Best time to travel to South Carolina

South Carolina Fall Foliage

Discover top leaf-peeping spots of Upstate South Carolina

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Last updated: by Olga Valchyshen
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From Piedmont to the Blue Ridge Mountains and coastal plains, South Carolina has quite a diversity of landscapes. With 47 state parks, it turns into a leaf-peeping heaven every fall, colors bursting in every corner. Red maples, box elders, hickories, scarlet and black oaks, birches, and serviceberries create an amazing palette, from golden to bright red.

When is the best time to see fall foliage in Southern Carolina

Fall colors become visible around early October, particularly at elevations above 5,000 ft (1,524 m). Dogwood and sourwood trees usually turn first. Later, brilliant maples, oaks, and hickories join in, forming a sea of gold and bronze carpeting the landscapes in every direction. On lower elevations, the peak time to see fall foliage throughout the state falls in late October and runs through early November. However, every year might be slightly different.

Scenic Drives

The Cherokee Foothills Scenic Highway, running along the border with North Carolina, is a must-see in the fall. Passing through quite a few state parks, Cherokee Foothills Scenic Highway is also known as Highway 11 or Keowee Path. The Cherokees and European fur traders once used it. The highway stretches for 130 mi (209 km), starting near Gaffney and ending by Lake Hartwell.

Best places to see fall foliage in Southern Carilona

Jones Gap State Park

If you start your trip on Highway 11, near the border with North Carolina, you will soon reach Jones Gap State Park, rich with oak, hickory, and maple trees. Jones Gap State Park is part of South Carolina’s Upstate Mountain Bridge Wilderness Area. The area boasts quite a few historical sights including Campbell's Covered Bridge and stone Gothic Poinsett Bridge, the oldest in South Carolina. Additionally, there are several waterfalls that look stunning in the fall: Rainbow Falls, Jones Gap Falls, Buckeye Falls, and Falls Creek.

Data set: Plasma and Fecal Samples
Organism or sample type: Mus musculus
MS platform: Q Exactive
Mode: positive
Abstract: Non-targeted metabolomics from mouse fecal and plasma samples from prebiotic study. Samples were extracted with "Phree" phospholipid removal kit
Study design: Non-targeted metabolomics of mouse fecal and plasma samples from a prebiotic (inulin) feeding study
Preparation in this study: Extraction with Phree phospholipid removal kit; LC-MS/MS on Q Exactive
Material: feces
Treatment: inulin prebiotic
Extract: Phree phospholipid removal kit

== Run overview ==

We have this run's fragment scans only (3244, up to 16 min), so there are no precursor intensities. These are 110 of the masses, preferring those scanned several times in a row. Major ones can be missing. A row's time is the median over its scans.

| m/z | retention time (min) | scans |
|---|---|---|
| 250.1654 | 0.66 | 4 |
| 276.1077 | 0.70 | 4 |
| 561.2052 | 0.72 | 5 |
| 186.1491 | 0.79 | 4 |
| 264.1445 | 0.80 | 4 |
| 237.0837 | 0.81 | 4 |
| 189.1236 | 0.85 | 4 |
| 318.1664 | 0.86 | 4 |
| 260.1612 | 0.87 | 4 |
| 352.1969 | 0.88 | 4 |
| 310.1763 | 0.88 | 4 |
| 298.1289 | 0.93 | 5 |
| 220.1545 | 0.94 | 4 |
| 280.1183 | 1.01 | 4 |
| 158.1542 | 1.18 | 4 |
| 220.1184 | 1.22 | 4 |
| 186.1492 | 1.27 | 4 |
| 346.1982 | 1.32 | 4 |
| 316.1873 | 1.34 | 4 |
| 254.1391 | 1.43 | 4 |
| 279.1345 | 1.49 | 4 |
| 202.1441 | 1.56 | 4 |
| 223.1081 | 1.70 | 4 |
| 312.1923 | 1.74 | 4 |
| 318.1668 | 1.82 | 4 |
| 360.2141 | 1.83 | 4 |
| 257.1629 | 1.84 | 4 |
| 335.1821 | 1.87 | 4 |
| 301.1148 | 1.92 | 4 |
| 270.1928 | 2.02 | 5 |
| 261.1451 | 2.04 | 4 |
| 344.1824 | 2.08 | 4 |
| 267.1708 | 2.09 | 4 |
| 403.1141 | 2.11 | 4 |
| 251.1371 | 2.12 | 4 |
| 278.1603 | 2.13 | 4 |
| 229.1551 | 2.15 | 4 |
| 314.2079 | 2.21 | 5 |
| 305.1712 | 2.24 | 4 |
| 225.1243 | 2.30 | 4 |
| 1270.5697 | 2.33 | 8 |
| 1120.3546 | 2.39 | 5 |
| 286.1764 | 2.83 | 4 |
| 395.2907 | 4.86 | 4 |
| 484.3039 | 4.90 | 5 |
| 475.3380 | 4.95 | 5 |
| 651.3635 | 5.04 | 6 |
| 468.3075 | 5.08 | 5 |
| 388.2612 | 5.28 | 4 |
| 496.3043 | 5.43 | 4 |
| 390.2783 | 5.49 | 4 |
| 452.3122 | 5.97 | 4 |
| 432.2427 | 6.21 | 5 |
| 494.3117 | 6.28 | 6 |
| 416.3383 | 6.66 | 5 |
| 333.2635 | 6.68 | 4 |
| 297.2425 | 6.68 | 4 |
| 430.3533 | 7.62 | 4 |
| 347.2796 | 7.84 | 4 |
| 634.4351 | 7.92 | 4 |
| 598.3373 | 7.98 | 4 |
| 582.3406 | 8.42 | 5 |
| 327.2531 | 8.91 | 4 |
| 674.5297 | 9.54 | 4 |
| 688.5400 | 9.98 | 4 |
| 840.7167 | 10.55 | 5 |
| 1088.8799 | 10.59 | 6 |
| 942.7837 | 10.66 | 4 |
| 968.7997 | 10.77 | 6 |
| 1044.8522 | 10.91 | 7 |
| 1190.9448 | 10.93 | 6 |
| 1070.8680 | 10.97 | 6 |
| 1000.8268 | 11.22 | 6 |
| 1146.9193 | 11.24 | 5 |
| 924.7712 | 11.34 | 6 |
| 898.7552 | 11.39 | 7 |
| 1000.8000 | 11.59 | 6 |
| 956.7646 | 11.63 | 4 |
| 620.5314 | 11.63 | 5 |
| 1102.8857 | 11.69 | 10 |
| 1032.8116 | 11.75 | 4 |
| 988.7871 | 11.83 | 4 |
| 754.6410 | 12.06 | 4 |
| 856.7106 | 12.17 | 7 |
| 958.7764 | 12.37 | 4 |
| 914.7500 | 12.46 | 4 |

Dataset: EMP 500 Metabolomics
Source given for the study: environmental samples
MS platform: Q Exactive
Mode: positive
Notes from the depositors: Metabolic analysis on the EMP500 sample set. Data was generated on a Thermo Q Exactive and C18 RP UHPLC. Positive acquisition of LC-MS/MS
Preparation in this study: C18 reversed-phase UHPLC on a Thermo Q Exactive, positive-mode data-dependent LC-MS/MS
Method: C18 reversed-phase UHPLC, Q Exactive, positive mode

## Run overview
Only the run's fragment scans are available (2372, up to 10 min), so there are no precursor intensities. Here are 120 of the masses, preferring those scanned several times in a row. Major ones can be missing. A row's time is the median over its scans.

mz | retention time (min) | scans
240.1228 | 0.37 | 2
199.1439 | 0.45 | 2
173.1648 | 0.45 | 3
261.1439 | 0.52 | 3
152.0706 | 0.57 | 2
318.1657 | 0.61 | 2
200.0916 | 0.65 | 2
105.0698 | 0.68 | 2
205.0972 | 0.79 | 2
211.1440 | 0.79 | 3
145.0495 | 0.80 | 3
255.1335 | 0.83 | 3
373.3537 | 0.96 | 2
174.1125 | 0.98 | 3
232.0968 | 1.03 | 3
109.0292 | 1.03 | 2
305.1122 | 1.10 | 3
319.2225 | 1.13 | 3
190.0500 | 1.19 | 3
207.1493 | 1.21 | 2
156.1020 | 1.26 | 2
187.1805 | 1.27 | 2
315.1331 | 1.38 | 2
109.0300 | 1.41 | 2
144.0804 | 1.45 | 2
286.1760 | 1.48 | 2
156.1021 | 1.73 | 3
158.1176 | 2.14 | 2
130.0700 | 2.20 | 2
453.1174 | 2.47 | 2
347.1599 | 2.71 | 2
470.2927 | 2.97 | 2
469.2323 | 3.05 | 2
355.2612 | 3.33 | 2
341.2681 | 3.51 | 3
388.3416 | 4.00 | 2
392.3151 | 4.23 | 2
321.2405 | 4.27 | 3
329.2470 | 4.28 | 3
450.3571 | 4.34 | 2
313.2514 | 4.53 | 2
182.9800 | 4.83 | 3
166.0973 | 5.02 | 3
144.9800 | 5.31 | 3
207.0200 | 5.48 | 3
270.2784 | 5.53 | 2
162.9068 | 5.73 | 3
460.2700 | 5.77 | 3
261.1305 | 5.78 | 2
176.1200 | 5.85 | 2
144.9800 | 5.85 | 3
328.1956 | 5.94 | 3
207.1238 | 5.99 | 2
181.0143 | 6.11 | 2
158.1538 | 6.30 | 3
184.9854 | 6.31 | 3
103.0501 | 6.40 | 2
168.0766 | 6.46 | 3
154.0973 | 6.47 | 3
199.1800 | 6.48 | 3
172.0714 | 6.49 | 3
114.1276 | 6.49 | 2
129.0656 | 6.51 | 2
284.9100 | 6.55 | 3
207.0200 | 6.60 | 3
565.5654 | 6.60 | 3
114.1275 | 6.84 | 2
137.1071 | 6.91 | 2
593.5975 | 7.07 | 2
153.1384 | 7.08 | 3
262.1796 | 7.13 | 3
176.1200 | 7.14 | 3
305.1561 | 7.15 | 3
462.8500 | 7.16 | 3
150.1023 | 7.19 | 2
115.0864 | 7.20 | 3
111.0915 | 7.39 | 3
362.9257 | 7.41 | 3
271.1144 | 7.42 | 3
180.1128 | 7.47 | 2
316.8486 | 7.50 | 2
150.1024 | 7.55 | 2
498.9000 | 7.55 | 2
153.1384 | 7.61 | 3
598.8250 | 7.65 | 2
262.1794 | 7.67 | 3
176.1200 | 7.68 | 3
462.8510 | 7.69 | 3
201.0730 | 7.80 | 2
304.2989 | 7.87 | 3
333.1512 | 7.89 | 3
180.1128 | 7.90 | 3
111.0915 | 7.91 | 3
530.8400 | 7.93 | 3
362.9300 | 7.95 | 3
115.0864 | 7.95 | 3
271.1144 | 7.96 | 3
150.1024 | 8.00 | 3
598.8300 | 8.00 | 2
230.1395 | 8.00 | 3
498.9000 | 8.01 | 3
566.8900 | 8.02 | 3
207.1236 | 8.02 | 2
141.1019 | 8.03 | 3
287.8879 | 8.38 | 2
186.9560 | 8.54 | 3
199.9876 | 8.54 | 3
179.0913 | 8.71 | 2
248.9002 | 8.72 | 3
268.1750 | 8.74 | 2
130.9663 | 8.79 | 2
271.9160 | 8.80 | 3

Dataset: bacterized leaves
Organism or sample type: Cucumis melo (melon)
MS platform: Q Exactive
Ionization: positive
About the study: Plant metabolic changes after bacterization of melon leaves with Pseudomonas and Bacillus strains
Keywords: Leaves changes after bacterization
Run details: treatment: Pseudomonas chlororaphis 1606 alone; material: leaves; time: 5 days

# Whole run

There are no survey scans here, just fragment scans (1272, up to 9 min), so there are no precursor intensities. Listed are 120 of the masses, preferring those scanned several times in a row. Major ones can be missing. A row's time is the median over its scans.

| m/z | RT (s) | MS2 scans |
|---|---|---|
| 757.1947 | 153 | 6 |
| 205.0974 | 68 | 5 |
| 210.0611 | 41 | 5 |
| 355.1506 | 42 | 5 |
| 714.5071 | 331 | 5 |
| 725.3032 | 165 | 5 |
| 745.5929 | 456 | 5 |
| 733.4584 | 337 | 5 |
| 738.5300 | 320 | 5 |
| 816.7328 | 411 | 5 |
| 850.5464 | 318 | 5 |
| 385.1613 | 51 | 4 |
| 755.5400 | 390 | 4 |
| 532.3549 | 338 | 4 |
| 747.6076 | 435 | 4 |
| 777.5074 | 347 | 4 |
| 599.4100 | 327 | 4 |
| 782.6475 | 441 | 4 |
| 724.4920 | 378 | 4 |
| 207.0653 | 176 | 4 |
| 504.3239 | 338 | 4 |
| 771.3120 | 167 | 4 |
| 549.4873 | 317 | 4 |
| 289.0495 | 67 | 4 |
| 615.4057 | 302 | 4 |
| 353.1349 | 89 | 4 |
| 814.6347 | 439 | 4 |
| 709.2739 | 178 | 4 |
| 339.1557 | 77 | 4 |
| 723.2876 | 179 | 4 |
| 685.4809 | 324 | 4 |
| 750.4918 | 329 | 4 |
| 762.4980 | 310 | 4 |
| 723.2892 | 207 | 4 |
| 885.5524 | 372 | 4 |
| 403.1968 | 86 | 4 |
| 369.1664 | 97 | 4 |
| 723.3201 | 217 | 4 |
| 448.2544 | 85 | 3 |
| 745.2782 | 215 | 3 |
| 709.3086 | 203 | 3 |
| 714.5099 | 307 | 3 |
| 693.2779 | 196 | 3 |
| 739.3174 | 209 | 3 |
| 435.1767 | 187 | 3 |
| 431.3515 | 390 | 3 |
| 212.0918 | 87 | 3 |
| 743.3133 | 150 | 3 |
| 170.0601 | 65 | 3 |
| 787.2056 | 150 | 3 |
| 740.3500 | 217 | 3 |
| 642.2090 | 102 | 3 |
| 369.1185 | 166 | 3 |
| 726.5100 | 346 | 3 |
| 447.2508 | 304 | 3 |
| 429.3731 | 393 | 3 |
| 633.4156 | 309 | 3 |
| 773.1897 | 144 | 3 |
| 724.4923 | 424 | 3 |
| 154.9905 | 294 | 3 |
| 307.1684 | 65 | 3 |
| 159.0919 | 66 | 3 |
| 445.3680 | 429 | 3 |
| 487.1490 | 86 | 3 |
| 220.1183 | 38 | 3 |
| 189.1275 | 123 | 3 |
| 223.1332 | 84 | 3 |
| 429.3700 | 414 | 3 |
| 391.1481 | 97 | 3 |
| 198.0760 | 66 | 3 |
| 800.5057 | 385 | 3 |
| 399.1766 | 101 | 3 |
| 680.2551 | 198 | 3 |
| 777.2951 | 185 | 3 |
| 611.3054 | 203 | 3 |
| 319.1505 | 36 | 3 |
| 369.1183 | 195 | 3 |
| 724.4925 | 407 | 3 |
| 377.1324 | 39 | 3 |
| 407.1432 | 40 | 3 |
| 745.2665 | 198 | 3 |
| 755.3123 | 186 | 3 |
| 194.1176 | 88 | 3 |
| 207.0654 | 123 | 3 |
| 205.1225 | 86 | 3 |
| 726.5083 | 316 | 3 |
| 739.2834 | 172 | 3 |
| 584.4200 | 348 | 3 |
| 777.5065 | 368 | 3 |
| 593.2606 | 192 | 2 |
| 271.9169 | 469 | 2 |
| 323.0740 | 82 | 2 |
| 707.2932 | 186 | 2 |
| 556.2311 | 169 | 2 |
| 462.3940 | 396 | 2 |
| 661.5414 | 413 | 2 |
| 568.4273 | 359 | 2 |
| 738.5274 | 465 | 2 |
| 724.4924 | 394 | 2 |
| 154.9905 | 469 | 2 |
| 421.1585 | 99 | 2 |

Caesars Head State Park

The vast Caesars Head State Park is considered one of the best leaf-peeping destinations in the state. The park borders North Carolina and is comprised of dense hardwood forests. Take a hike to Raven Cliff, which leads to 420 ft (123 m) Raven Cliff Falls. You will be treated to stunning views framed with golden foliage.

Table Rock State Park

Table Rock State Park, just southwest of Caesars Head, is another spectacular fall foliage spot with miles of hiking trails. The Pinnacle Mountain Trail and Foothills Trail are the most scenic, with plenty of oaks, maples, and hickories forming beautiful color combinations. Stop by the Kemberling Bridge over Table Rock Lake on the north side of the park for a stunning panoramic shot.

Jocassee Gorges

Lake Jocassee, the north part of Lake Keowee, and Devils Fork State Park belong to the fall bucket list in South Carolina due to the stunning Jocassee Gorges that were featured by National Geographic in "50 of the World's Last Great Places". Mountains surrounding the lake are completely covered with orange and bronze foliage, forming a unique landscape, perfect for fall photography.

Oconee State Park

Located in the Blue Ridge Mountain region, Oconee State Park boasts beautiful mountainous scenery, particularly, the popular Foothills Trail, the Palmetto Trail, and the half-mile scenic Station Cove Falls trail. The park has two lakes and plenty of cabins to spend time in.

The abundance of waterfalls, scenic parks, and mountainous foothills, make Sothern Carolina a great choice for a fall-time trip. The northwestern part known as the Upcountry lies off the beaten track and away from the crowds, a great secret leaf-peeping destination to discover!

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